Josh Cunliffe

Born in Birmingham, 1991, Josh Cunliffe’s interests as an editorial, documentary and lifestyle photographer are rooted in people and place. Putting people at the centre of his work, exploring and building relationships between his subjects and their surroundings is key to his interests. He studied at Falmouth University, graduating in 2013 with a degree in Editorial Photography and is currently based on the Sunshine Coast, Australia, where he is living the dream and available for commission.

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These images are excerpted from on-going collaborative project between myself and Benjamin Rutherford. We set out to explore the life of Australian men and women working on cattle stations in the country’s vast and notorious outback. Our heart for the project, one that is still taking shape, is that we might reflect the culture, work, and people of the bush with authenticity, giving a glimpse into an industry that has helped shape the world’s romantic perception of the outback. The images seen here are all my own, taken solely in the North West regions of Queensland.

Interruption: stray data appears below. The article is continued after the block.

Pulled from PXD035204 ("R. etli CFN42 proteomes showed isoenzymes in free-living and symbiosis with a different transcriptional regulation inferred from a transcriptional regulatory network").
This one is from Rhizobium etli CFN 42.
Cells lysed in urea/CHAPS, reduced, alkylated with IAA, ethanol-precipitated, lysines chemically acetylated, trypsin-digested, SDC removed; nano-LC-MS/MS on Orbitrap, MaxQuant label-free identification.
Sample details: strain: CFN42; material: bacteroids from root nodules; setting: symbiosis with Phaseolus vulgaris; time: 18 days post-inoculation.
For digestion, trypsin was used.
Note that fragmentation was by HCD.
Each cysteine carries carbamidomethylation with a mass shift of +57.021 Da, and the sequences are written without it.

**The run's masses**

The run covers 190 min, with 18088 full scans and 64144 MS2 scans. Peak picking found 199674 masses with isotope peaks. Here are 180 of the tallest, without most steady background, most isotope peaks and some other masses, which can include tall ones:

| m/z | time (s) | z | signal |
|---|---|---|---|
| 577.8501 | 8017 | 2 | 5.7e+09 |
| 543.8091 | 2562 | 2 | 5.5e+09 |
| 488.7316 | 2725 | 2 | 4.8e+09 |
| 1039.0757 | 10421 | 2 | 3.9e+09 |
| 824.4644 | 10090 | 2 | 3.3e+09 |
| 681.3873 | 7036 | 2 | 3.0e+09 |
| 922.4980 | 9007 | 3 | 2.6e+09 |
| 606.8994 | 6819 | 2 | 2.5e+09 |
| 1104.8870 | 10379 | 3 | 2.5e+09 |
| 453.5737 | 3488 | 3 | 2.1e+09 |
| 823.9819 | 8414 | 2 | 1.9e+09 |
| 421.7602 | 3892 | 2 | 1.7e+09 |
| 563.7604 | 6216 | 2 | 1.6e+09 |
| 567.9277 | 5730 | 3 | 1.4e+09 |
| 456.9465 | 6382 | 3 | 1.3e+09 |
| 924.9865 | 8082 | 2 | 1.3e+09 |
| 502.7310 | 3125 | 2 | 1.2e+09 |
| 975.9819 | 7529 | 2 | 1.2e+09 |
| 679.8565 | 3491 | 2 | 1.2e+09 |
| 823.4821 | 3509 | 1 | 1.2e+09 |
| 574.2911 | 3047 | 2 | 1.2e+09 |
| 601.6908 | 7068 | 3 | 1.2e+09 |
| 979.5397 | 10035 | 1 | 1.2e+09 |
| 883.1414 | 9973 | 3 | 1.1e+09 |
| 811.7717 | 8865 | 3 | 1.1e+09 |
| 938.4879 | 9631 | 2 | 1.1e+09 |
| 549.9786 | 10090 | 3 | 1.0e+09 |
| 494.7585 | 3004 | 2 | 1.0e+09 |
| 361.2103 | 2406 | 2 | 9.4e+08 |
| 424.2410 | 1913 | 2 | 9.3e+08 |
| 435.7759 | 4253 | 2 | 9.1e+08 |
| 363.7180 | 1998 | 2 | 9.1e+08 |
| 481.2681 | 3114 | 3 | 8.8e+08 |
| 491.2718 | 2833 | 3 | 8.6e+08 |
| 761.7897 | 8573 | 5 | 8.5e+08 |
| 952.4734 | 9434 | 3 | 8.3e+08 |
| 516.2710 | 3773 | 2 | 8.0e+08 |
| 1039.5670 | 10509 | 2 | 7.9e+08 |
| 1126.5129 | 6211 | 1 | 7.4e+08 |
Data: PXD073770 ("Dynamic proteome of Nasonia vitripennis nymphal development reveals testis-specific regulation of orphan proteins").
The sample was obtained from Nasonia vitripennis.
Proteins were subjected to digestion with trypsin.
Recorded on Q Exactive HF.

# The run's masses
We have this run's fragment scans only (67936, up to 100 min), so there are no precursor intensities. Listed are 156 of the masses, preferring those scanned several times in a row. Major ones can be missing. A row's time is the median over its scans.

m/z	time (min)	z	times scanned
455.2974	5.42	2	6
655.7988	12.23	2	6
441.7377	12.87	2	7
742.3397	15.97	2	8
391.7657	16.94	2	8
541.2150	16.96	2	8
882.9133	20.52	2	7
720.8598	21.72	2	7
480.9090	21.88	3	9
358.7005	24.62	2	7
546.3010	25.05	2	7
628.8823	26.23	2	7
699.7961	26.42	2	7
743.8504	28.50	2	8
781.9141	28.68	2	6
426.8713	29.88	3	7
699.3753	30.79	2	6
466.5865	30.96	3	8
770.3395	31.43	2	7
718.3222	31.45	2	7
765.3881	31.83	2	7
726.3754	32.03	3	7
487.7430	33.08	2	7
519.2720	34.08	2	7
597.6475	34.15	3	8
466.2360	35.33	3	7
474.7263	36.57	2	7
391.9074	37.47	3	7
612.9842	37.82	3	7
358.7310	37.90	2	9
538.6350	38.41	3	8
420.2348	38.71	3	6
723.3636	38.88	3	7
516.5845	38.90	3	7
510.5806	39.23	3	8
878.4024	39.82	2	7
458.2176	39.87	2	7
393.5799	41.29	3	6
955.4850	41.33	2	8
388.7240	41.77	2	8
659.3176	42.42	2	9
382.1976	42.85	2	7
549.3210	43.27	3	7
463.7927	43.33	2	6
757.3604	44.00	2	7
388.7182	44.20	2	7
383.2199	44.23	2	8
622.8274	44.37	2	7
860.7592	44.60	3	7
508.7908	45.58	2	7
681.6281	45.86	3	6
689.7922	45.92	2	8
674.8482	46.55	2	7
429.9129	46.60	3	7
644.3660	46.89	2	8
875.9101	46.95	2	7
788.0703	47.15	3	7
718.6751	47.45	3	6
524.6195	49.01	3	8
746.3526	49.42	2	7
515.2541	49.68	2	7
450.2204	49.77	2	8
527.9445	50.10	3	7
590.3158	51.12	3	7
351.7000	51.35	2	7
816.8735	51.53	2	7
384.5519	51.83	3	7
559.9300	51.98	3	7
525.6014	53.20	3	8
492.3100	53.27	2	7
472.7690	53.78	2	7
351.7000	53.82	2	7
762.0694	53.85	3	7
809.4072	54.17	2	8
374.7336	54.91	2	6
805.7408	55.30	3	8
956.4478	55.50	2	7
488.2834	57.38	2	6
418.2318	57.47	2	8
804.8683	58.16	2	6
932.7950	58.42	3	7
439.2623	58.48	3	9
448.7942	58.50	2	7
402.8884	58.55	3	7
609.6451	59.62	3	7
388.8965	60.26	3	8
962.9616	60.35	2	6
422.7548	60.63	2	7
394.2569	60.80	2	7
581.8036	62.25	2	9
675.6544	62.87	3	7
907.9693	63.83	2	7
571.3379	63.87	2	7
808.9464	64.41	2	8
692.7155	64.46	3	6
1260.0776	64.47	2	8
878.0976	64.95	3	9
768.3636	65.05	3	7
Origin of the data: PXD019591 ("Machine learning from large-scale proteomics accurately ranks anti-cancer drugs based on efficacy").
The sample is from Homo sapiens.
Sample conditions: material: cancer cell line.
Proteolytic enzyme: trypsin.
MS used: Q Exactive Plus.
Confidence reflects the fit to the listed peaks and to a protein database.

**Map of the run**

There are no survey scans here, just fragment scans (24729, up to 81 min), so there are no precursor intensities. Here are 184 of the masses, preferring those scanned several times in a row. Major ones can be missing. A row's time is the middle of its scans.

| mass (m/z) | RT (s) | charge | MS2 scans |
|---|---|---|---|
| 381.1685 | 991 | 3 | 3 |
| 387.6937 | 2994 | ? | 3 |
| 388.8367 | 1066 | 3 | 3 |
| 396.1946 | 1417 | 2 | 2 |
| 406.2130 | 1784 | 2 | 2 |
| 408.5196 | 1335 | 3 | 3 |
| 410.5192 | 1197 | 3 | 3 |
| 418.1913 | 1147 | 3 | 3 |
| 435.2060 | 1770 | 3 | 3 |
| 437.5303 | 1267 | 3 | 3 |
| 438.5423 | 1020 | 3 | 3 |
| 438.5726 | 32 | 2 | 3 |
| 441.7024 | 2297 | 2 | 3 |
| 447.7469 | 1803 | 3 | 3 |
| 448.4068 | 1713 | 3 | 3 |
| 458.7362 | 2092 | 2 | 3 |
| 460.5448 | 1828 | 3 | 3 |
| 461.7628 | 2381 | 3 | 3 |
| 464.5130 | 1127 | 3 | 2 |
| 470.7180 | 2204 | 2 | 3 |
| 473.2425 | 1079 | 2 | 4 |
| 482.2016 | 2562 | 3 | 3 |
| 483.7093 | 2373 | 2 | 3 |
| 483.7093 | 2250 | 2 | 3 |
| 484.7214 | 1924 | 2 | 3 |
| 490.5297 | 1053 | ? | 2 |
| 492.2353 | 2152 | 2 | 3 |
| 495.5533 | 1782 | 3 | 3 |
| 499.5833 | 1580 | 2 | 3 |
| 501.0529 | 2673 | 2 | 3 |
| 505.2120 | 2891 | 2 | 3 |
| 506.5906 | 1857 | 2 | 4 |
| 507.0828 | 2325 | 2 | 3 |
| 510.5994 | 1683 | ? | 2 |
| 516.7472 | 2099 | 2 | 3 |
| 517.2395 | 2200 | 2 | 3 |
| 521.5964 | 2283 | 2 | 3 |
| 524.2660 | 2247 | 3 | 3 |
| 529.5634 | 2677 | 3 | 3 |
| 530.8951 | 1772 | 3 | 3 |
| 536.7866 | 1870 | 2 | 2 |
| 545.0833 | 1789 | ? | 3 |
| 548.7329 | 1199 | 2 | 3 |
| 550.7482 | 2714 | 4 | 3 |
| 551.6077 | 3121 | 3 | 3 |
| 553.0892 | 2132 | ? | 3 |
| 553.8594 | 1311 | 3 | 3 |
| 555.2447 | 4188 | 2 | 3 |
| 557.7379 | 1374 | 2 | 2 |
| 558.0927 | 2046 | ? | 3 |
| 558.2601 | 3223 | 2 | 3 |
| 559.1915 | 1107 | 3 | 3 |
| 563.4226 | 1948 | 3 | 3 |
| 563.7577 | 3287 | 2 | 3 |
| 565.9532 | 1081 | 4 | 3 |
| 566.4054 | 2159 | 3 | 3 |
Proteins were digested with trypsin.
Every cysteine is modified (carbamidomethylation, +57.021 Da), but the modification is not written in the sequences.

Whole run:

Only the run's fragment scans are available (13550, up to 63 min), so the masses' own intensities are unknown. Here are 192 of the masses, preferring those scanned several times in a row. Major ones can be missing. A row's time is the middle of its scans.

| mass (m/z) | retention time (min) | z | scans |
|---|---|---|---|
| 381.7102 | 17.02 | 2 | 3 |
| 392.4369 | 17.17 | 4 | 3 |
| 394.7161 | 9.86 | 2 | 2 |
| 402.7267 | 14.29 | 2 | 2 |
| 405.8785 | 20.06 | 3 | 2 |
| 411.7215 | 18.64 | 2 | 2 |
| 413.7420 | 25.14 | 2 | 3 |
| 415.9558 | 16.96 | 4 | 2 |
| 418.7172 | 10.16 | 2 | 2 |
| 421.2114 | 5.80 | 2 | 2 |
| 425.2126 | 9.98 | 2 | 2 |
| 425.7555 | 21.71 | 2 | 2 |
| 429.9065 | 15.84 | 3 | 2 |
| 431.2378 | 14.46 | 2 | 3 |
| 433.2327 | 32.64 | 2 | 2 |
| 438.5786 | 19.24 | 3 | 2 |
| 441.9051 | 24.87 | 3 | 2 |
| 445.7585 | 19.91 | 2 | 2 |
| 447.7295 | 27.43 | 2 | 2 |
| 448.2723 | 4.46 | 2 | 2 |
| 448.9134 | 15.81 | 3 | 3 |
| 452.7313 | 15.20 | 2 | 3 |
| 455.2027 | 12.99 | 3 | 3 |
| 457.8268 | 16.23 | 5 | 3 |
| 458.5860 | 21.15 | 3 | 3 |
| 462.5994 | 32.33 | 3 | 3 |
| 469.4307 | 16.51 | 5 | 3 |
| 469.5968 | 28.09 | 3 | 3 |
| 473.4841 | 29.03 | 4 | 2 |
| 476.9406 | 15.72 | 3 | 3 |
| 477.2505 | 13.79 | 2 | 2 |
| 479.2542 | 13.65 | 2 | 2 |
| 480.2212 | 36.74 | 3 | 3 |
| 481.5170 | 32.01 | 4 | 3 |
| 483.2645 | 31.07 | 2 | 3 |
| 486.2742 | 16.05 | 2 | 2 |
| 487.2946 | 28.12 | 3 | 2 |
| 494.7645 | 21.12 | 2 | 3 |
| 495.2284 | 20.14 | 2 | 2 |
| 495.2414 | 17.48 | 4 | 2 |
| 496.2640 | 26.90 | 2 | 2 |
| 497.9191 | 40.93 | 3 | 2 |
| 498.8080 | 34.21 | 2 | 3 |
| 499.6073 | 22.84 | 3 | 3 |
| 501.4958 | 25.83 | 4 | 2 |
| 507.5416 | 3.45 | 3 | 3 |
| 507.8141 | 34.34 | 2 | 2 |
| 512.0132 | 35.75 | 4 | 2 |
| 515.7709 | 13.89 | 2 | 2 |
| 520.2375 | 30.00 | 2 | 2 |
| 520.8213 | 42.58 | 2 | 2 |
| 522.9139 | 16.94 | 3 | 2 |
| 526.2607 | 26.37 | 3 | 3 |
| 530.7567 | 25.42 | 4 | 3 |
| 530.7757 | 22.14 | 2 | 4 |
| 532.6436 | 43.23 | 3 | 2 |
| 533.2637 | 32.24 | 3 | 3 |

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To view more of Josh Cunliffe’s work please visit his website.

To view more of Benjamin Rutherford’s work please visit his website.



Issue No.13 – Call For Entry!


Small Talk Collective
Womens Photography Collective
Small Talk Collective
Portland, Oregon


Aint–Bad No. 13 Call For Entry is officially open! We are teaming up with a new group of guest curators and editors from all over to collaborate on a publication that seeks the best contemporary photography being made today! Learn more about each of these talented curators and submit today!

Small Talk is a photography collective comprised of seven women: Audra Osborne, Briana Cerezo, Jennifer Timmer Trail, Kelli Pennington, Kristina Hruska, Leslie Hickey, and Marico Fayre. As a group, we explore the nature of what it means to be a visual storyteller, pool resources, provide support and critique, and facilitate community events and discussions. We engage in the best kind of "small talk," that which binds us together both as a collective and within a larger community of women and minority artists, fostering stronger work and collaboration. Our first book, We're Always Touching by Underground Wires, was published in April 2018.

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